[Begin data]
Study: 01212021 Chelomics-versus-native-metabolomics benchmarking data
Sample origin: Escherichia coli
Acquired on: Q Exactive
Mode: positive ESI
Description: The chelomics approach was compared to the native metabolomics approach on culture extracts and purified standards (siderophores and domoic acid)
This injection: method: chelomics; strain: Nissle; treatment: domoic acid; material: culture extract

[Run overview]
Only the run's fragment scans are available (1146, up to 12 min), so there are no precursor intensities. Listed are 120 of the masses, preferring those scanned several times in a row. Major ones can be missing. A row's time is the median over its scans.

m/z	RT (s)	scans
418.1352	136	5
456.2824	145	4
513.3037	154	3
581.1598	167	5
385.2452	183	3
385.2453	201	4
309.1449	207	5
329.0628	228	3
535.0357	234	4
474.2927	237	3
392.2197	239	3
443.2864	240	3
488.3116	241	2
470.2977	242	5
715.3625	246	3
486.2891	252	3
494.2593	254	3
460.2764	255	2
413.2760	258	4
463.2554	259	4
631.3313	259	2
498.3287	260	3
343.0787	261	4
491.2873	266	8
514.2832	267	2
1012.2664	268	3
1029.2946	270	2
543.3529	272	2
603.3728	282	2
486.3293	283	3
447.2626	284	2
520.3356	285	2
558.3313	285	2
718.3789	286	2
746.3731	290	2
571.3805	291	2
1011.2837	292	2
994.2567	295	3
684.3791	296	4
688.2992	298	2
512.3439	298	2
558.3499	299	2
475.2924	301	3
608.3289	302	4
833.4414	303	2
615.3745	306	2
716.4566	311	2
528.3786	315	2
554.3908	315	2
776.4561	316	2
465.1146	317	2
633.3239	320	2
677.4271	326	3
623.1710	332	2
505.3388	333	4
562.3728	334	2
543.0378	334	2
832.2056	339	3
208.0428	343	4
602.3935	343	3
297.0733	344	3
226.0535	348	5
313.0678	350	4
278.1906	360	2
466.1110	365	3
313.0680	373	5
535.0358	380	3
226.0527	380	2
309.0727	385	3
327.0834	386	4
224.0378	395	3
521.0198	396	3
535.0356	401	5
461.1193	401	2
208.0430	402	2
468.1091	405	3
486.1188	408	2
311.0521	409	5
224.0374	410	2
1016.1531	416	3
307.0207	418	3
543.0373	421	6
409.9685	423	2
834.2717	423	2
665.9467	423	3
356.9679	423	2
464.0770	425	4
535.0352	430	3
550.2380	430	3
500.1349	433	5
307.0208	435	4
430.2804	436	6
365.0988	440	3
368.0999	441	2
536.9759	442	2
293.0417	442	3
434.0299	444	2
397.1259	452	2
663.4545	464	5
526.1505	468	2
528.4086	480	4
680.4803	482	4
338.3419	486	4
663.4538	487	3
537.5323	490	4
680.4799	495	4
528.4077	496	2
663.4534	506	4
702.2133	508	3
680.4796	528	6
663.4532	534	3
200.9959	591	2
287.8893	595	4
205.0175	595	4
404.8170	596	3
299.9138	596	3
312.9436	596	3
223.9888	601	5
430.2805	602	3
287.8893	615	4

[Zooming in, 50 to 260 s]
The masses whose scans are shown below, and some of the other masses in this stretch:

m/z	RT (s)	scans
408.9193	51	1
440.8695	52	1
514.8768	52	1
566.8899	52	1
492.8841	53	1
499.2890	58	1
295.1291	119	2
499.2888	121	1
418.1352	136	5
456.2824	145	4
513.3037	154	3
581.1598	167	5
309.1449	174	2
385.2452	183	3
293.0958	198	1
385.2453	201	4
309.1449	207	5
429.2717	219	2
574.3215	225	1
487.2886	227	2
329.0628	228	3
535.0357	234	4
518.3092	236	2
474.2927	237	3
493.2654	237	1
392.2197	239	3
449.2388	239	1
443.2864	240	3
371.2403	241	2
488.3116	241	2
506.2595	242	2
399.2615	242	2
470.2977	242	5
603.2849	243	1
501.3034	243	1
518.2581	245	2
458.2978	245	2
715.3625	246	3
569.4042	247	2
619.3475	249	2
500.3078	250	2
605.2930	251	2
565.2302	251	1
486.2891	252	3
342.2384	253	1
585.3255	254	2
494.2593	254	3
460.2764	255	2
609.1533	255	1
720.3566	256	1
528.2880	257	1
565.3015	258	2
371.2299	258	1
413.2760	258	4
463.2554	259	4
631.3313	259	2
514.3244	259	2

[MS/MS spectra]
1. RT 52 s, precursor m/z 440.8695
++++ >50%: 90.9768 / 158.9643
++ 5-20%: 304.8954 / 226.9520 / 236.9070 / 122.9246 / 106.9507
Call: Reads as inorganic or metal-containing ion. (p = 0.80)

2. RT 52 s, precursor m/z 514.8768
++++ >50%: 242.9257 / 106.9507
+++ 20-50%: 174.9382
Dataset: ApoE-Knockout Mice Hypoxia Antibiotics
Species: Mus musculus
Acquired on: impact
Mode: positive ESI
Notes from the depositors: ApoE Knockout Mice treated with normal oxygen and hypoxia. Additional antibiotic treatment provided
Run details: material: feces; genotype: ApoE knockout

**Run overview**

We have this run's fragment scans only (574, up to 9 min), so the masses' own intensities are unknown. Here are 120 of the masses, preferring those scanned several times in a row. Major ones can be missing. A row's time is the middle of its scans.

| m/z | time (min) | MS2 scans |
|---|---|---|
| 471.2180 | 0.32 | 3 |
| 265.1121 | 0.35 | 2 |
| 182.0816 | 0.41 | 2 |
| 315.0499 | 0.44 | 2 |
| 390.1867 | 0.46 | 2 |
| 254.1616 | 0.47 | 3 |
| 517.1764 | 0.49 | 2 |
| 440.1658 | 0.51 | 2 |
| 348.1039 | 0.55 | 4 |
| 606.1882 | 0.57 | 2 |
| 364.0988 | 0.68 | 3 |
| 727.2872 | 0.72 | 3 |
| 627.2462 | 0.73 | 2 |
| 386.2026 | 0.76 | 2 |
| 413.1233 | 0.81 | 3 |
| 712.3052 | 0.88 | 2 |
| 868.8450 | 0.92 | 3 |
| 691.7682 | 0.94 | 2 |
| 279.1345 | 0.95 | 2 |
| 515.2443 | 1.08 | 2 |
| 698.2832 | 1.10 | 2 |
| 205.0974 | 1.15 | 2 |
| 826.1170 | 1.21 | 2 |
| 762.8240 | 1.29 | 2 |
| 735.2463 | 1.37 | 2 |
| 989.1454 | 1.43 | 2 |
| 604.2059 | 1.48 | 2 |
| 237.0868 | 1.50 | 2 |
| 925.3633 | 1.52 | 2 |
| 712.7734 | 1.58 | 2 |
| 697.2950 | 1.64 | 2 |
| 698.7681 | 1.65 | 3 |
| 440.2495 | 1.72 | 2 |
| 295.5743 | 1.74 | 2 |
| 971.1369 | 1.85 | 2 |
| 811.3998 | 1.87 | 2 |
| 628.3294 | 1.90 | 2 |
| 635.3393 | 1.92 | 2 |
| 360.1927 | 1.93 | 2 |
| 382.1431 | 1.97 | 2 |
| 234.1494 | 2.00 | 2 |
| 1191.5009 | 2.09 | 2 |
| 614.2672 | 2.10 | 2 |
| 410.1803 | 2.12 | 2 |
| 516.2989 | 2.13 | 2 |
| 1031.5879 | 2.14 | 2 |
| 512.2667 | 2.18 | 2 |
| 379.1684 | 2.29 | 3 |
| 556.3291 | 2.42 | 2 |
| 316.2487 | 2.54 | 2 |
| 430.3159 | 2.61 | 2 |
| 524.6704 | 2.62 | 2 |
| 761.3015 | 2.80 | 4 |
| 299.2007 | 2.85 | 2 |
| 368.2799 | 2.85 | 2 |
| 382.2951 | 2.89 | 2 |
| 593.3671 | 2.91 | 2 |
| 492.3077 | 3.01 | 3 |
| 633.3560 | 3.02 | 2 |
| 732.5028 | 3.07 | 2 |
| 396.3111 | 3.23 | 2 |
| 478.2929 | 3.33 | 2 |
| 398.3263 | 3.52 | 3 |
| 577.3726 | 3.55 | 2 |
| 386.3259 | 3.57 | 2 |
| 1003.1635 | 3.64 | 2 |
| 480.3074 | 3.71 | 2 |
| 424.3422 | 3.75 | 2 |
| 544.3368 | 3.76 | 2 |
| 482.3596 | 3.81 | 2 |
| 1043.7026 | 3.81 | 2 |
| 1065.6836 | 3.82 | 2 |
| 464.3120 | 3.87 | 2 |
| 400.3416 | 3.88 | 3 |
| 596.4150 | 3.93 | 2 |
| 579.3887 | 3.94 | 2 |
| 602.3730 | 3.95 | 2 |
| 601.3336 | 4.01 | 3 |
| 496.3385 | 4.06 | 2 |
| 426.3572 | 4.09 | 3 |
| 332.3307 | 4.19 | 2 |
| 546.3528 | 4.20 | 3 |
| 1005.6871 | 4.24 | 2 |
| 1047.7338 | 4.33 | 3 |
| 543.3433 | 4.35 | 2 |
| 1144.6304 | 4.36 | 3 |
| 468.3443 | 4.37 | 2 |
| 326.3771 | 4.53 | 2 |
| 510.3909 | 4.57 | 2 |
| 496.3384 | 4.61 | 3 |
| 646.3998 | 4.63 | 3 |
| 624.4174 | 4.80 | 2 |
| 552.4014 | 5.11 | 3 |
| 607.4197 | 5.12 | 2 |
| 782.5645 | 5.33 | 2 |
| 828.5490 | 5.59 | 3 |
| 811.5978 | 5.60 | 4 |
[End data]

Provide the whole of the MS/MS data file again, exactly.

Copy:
Study: 01212021 Chelomics-versus-native-metabolomics benchmarking data
Sample origin: Escherichia coli
Acquired on: Q Exactive
Mode: positive ESI
Description: The chelomics approach was compared to the native metabolomics approach on culture extracts and purified standards (siderophores and domoic acid)
This injection: method: chelomics; strain: Nissle; treatment: domoic acid; material: culture extract

[Run overview]
Only the run's fragment scans are available (1146, up to 12 min), so there are no precursor intensities. Listed are 120 of the masses, preferring those scanned several times in a row. Major ones can be missing. A row's time is the median over its scans.

m/z	RT (s)	scans
418.1352	136	5
456.2824	145	4
513.3037	154	3
581.1598	167	5
385.2452	183	3
385.2453	201	4
309.1449	207	5
329.0628	228	3
535.0357	234	4
474.2927	237	3
392.2197	239	3
443.2864	240	3
488.3116	241	2
470.2977	242	5
715.3625	246	3
486.2891	252	3
494.2593	254	3
460.2764	255	2
413.2760	258	4
463.2554	259	4
631.3313	259	2
498.3287	260	3
343.0787	261	4
491.2873	266	8
514.2832	267	2
1012.2664	268	3
1029.2946	270	2
543.3529	272	2
603.3728	282	2
486.3293	283	3
447.2626	284	2
520.3356	285	2
558.3313	285	2
718.3789	286	2
746.3731	290	2
571.3805	291	2
1011.2837	292	2
994.2567	295	3
684.3791	296	4
688.2992	298	2
512.3439	298	2
558.3499	299	2
475.2924	301	3
608.3289	302	4
833.4414	303	2
615.3745	306	2
716.4566	311	2
528.3786	315	2
554.3908	315	2
776.4561	316	2
465.1146	317	2
633.3239	320	2
677.4271	326	3
623.1710	332	2
505.3388	333	4
562.3728	334	2
543.0378	334	2
832.2056	339	3
208.0428	343	4
602.3935	343	3
297.0733	344	3
226.0535	348	5
313.0678	350	4
278.1906	360	2
466.1110	365	3
313.0680	373	5
535.0358	380	3
226.0527	380	2
309.0727	385	3
327.0834	386	4
224.0378	395	3
521.0198	396	3
535.0356	401	5
461.1193	401	2
208.0430	402	2
468.1091	405	3
486.1188	408	2
311.0521	409	5
224.0374	410	2
1016.1531	416	3
307.0207	418	3
543.0373	421	6
409.9685	423	2
834.2717	423	2
665.9467	423	3
356.9679	423	2
464.0770	425	4
535.0352	430	3
550.2380	430	3
500.1349	433	5
307.0208	435	4
430.2804	436	6
365.0988	440	3
368.0999	441	2
536.9759	442	2
293.0417	442	3
434.0299	444	2
397.1259	452	2
663.4545	464	5
526.1505	468	2
528.4086	480	4
680.4803	482	4
338.3419	486	4
663.4538	487	3
537.5323	490	4
680.4799	495	4
528.4077	496	2
663.4534	506	4
702.2133	508	3
680.4796	528	6
663.4532	534	3
200.9959	591	2
287.8893	595	4
205.0175	595	4
404.8170	596	3
299.9138	596	3
312.9436	596	3
223.9888	601	5
430.2805	602	3
287.8893	615	4

[Zooming in, 50 to 260 s]
The masses whose scans are shown below, and some of the other masses in this stretch:

m/z	RT (s)	scans
408.9193	51	1
440.8695	52	1
514.8768	52	1
566.8899	52	1
492.8841	53	1
499.2890	58	1
295.1291	119	2
499.2888	121	1
418.1352	136	5
456.2824	145	4
513.3037	154	3
581.1598	167	5
309.1449	174	2
385.2452	183	3
293.0958	198	1
385.2453	201	4
309.1449	207	5
429.2717	219	2
574.3215	225	1
487.2886	227	2
329.0628	228	3
535.0357	234	4
518.3092	236	2
474.2927	237	3
493.2654	237	1
392.2197	239	3
449.2388	239	1
443.2864	240	3
371.2403	241	2
488.3116	241	2
506.2595	242	2
399.2615	242	2
470.2977	242	5
603.2849	243	1
501.3034	243	1
518.2581	245	2
458.2978	245	2
715.3625	246	3
569.4042	247	2
619.3475	249	2
500.3078	250	2
605.2930	251	2
565.2302	251	1
486.2891	252	3
342.2384	253	1
585.3255	254	2
494.2593	254	3
460.2764	255	2
609.1533	255	1
720.3566	256	1
528.2880	257	1
565.3015	258	2
371.2299	258	1
413.2760	258	4
463.2554	259	4
631.3313	259	2
514.3244	259	2

[MS/MS spectra]
1. RT 52 s, precursor m/z 440.8695
++++ >50%: 90.9768 / 158.9643
++ 5-20%: 304.8954 / 226.9520 / 236.9070 / 122.9246 / 106.9507
Call: Reads as inorganic or metal-containing ion. (p = 0.80)

2. RT 52 s, precursor m/z 514.8768
++++ >50%: 242.9257 / 106.9507
+++ 20-50%: 174.9382
Dataset: ApoE-Knockout Mice Hypoxia Antibiotics
Species: Mus musculus
Acquired on: impact
Mode: positive ESI
Notes from the depositors: ApoE Knockout Mice treated with normal oxygen and hypoxia. Additional antibiotic treatment provided
Run details: material: feces; genotype: ApoE knockout

**Run overview**

We have this run's fragment scans only (574, up to 9 min), so the masses' own intensities are unknown. Here are 120 of the masses, preferring those scanned several times in a row. Major ones can be missing. A row's time is the middle of its scans.

| m/z | time (min) | MS2 scans |
|---|---|---|
| 471.2180 | 0.32 | 3 |
| 265.1121 | 0.35 | 2 |
| 182.0816 | 0.41 | 2 |
| 315.0499 | 0.44 | 2 |
| 390.1867 | 0.46 | 2 |
| 254.1616 | 0.47 | 3 |
| 517.1764 | 0.49 | 2 |
| 440.1658 | 0.51 | 2 |
| 348.1039 | 0.55 | 4 |
| 606.1882 | 0.57 | 2 |
| 364.0988 | 0.68 | 3 |
| 727.2872 | 0.72 | 3 |
| 627.2462 | 0.73 | 2 |
| 386.2026 | 0.76 | 2 |
| 413.1233 | 0.81 | 3 |
| 712.3052 | 0.88 | 2 |
| 868.8450 | 0.92 | 3 |
| 691.7682 | 0.94 | 2 |
| 279.1345 | 0.95 | 2 |
| 515.2443 | 1.08 | 2 |
| 698.2832 | 1.10 | 2 |
| 205.0974 | 1.15 | 2 |
| 826.1170 | 1.21 | 2 |
| 762.8240 | 1.29 | 2 |
| 735.2463 | 1.37 | 2 |
| 989.1454 | 1.43 | 2 |
| 604.2059 | 1.48 | 2 |
| 237.0868 | 1.50 | 2 |
| 925.3633 | 1.52 | 2 |
| 712.7734 | 1.58 | 2 |
| 697.2950 | 1.64 | 2 |
| 698.7681 | 1.65 | 3 |
| 440.2495 | 1.72 | 2 |
| 295.5743 | 1.74 | 2 |
| 971.1369 | 1.85 | 2 |
| 811.3998 | 1.87 | 2 |
| 628.3294 | 1.90 | 2 |
| 635.3393 | 1.92 | 2 |
| 360.1927 | 1.93 | 2 |
| 382.1431 | 1.97 | 2 |
| 234.1494 | 2.00 | 2 |
| 1191.5009 | 2.09 | 2 |
| 614.2672 | 2.10 | 2 |
| 410.1803 | 2.12 | 2 |
| 516.2989 | 2.13 | 2 |
| 1031.5879 | 2.14 | 2 |
| 512.2667 | 2.18 | 2 |
| 379.1684 | 2.29 | 3 |
| 556.3291 | 2.42 | 2 |
| 316.2487 | 2.54 | 2 |
| 430.3159 | 2.61 | 2 |
| 524.6704 | 2.62 | 2 |
| 761.3015 | 2.80 | 4 |
| 299.2007 | 2.85 | 2 |
| 368.2799 | 2.85 | 2 |
| 382.2951 | 2.89 | 2 |
| 593.3671 | 2.91 | 2 |
| 492.3077 | 3.01 | 3 |
| 633.3560 | 3.02 | 2 |
| 732.5028 | 3.07 | 2 |
| 396.3111 | 3.23 | 2 |
| 478.2929 | 3.33 | 2 |
| 398.3263 | 3.52 | 3 |
| 577.3726 | 3.55 | 2 |
| 386.3259 | 3.57 | 2 |
| 1003.1635 | 3.64 | 2 |
| 480.3074 | 3.71 | 2 |
| 424.3422 | 3.75 | 2 |
| 544.3368 | 3.76 | 2 |
| 482.3596 | 3.81 | 2 |
| 1043.7026 | 3.81 | 2 |
| 1065.6836 | 3.82 | 2 |
| 464.3120 | 3.87 | 2 |
| 400.3416 | 3.88 | 3 |
| 596.4150 | 3.93 | 2 |
| 579.3887 | 3.94 | 2 |
| 602.3730 | 3.95 | 2 |
| 601.3336 | 4.01 | 3 |
| 496.3385 | 4.06 | 2 |
| 426.3572 | 4.09 | 3 |
| 332.3307 | 4.19 | 2 |
| 546.3528 | 4.20 | 3 |
| 1005.6871 | 4.24 | 2 |
| 1047.7338 | 4.33 | 3 |
| 543.3433 | 4.35 | 2 |
| 1144.6304 | 4.36 | 3 |
| 468.3443 | 4.37 | 2 |
| 326.3771 | 4.53 | 2 |
| 510.3909 | 4.57 | 2 |
| 496.3384 | 4.61 | 3 |
| 646.3998 | 4.63 | 3 |
| 624.4174 | 4.80 | 2 |
| 552.4014 | 5.11 | 3 |
| 607.4197 | 5.12 | 2 |
| 782.5645 | 5.33 | 2 |
| 828.5490 | 5.59 | 3 |
| 811.5978 | 5.60 | 4 |